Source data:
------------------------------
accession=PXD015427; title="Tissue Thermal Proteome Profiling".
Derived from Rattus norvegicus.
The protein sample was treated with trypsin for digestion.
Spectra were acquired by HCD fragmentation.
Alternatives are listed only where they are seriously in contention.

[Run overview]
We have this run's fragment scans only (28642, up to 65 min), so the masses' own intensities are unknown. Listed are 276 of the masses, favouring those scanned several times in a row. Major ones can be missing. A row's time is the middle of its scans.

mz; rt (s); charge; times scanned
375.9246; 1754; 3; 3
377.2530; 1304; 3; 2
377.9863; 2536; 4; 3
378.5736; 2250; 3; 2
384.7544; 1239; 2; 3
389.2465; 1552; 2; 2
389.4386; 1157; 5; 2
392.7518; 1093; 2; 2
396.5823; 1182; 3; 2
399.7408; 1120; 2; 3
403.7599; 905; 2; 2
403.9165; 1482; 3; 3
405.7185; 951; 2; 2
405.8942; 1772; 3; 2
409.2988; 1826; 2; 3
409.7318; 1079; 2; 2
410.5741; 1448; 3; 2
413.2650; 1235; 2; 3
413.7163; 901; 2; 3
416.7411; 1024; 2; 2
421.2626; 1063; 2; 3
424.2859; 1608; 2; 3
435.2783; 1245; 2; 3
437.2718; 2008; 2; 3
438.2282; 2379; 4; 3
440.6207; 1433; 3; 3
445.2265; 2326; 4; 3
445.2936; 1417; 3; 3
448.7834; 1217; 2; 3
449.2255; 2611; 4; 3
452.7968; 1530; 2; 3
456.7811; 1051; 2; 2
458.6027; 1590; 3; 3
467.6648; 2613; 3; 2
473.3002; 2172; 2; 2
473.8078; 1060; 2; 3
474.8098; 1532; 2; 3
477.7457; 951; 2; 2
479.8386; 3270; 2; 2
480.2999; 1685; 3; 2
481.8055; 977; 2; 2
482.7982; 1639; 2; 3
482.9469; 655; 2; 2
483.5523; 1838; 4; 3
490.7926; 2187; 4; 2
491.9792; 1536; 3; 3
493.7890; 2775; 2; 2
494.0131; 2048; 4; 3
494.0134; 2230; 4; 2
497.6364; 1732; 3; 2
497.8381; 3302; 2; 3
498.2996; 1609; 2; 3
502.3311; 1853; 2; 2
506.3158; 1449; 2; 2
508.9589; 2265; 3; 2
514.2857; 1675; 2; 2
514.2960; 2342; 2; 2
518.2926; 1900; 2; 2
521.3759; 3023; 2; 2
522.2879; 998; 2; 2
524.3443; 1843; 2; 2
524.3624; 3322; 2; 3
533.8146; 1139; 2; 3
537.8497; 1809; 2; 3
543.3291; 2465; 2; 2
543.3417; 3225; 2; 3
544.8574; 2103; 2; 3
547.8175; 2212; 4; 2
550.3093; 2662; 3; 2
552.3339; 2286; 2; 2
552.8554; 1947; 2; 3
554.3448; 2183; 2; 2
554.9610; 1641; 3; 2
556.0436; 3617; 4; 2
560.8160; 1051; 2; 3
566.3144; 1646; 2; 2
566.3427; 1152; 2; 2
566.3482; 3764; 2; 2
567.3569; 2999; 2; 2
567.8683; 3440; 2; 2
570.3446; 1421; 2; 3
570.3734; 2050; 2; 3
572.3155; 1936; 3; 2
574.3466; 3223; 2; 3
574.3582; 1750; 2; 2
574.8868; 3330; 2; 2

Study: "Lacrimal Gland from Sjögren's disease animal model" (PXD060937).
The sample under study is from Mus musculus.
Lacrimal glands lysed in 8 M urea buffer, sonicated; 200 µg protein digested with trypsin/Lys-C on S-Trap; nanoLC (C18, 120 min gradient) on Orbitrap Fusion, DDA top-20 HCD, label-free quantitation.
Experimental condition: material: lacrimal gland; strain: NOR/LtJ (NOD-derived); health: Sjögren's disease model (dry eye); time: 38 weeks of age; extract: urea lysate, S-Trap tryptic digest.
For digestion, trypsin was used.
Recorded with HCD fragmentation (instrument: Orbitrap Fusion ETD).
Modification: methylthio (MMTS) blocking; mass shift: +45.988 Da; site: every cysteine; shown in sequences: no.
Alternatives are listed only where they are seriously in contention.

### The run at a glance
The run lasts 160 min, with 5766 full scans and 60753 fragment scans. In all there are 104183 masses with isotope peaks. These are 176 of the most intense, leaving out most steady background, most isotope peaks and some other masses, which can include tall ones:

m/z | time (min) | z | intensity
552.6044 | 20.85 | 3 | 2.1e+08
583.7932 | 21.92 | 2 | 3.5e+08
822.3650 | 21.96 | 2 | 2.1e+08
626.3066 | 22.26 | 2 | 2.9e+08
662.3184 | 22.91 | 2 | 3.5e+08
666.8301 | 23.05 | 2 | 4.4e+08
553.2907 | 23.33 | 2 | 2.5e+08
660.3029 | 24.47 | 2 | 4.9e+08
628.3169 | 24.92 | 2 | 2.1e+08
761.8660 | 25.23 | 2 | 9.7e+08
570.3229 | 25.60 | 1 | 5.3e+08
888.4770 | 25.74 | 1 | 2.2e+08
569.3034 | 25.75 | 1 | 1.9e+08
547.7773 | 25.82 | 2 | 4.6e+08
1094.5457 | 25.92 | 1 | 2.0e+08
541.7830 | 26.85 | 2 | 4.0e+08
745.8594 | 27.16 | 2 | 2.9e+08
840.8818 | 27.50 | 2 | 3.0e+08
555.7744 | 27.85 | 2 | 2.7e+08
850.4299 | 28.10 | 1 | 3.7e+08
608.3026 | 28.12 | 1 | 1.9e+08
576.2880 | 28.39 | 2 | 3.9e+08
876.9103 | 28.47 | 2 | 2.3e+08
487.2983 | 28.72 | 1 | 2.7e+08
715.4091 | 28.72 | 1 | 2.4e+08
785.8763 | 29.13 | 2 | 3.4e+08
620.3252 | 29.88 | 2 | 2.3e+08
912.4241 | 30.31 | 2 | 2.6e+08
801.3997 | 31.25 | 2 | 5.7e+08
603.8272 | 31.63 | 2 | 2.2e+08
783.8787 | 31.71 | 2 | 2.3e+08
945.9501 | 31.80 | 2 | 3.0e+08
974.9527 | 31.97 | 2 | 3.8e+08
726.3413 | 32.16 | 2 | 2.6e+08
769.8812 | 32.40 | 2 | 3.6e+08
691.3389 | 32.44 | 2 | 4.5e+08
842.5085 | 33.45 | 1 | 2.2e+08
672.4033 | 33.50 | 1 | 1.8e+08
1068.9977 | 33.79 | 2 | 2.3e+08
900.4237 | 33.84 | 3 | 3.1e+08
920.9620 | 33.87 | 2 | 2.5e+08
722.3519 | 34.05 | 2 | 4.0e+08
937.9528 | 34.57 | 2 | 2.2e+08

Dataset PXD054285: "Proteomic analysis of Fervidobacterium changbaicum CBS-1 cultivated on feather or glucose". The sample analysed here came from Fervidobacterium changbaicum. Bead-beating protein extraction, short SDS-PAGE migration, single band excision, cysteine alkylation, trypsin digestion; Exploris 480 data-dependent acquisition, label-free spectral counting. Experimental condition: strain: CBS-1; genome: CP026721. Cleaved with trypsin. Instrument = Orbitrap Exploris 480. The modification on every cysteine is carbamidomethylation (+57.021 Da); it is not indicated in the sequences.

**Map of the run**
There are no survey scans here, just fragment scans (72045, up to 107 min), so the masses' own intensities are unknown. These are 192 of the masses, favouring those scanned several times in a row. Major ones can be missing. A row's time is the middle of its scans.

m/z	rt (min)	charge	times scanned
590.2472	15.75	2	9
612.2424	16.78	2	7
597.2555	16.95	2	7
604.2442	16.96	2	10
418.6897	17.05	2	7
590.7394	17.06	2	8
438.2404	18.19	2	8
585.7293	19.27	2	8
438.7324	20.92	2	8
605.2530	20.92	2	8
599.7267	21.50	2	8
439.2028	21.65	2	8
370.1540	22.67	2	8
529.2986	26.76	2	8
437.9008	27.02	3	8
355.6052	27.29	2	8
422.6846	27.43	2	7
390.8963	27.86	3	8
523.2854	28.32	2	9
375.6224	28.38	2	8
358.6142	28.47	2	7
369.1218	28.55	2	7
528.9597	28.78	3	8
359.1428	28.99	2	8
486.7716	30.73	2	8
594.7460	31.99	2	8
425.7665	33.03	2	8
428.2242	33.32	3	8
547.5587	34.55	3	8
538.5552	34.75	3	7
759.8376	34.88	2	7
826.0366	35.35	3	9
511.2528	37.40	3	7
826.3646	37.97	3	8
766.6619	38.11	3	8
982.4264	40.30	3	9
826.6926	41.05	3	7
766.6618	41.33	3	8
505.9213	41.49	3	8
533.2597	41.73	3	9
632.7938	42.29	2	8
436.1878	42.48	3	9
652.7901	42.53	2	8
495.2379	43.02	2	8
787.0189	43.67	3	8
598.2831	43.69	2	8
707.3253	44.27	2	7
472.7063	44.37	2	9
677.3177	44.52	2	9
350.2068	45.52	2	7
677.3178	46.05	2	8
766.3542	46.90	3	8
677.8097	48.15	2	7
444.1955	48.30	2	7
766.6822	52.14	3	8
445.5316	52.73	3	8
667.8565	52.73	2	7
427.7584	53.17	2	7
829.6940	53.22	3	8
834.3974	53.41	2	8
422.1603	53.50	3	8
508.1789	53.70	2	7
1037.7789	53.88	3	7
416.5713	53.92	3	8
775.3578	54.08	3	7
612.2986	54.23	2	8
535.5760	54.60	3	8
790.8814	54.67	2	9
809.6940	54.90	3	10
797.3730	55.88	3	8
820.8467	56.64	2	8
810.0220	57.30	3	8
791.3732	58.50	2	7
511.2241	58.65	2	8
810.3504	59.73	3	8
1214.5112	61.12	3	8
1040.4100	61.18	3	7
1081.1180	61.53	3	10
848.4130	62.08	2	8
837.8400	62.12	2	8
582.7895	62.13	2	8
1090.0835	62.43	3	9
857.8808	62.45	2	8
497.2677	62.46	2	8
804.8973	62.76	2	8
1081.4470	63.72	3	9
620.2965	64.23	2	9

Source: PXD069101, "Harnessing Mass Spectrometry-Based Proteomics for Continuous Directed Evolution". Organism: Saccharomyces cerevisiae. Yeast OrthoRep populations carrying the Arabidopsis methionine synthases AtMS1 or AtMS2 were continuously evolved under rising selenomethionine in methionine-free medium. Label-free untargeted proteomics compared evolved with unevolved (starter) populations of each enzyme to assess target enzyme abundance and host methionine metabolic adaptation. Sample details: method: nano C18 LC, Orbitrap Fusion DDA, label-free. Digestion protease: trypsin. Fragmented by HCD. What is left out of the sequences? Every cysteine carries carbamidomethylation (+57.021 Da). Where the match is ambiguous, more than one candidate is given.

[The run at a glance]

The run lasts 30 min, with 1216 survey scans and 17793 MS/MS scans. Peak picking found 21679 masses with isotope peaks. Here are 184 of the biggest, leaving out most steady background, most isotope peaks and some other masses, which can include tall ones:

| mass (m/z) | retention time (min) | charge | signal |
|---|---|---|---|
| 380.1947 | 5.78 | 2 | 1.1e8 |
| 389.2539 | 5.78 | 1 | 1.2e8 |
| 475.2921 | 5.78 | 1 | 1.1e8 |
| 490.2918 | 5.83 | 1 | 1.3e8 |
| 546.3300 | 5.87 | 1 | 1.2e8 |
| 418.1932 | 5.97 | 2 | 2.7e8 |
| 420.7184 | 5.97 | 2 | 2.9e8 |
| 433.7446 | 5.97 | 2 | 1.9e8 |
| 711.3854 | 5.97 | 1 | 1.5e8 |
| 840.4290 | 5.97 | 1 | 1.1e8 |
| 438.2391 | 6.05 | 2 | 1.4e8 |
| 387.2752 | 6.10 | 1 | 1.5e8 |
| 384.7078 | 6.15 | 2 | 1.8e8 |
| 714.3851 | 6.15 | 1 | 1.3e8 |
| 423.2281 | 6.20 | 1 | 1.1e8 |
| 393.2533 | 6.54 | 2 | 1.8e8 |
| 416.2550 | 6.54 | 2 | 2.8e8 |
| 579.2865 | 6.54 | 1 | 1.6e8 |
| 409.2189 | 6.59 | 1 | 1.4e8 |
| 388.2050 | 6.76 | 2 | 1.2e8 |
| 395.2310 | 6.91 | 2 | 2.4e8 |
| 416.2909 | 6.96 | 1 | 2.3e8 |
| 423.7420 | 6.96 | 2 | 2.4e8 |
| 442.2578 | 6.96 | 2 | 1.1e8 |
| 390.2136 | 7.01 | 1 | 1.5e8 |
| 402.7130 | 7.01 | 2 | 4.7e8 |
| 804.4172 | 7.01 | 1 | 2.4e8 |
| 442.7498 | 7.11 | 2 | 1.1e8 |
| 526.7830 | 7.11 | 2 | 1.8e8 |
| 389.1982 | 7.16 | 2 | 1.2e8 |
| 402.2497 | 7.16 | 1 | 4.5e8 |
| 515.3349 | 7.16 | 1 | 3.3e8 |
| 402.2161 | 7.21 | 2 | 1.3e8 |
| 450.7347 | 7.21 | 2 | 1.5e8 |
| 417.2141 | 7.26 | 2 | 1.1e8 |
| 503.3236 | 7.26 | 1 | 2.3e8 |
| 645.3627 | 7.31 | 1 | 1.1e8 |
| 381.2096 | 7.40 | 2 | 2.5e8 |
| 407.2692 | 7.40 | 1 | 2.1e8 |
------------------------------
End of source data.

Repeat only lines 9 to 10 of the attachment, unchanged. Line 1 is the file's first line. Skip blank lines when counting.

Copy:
375.9246; 1754; 3; 3
377.2530; 1304; 3; 2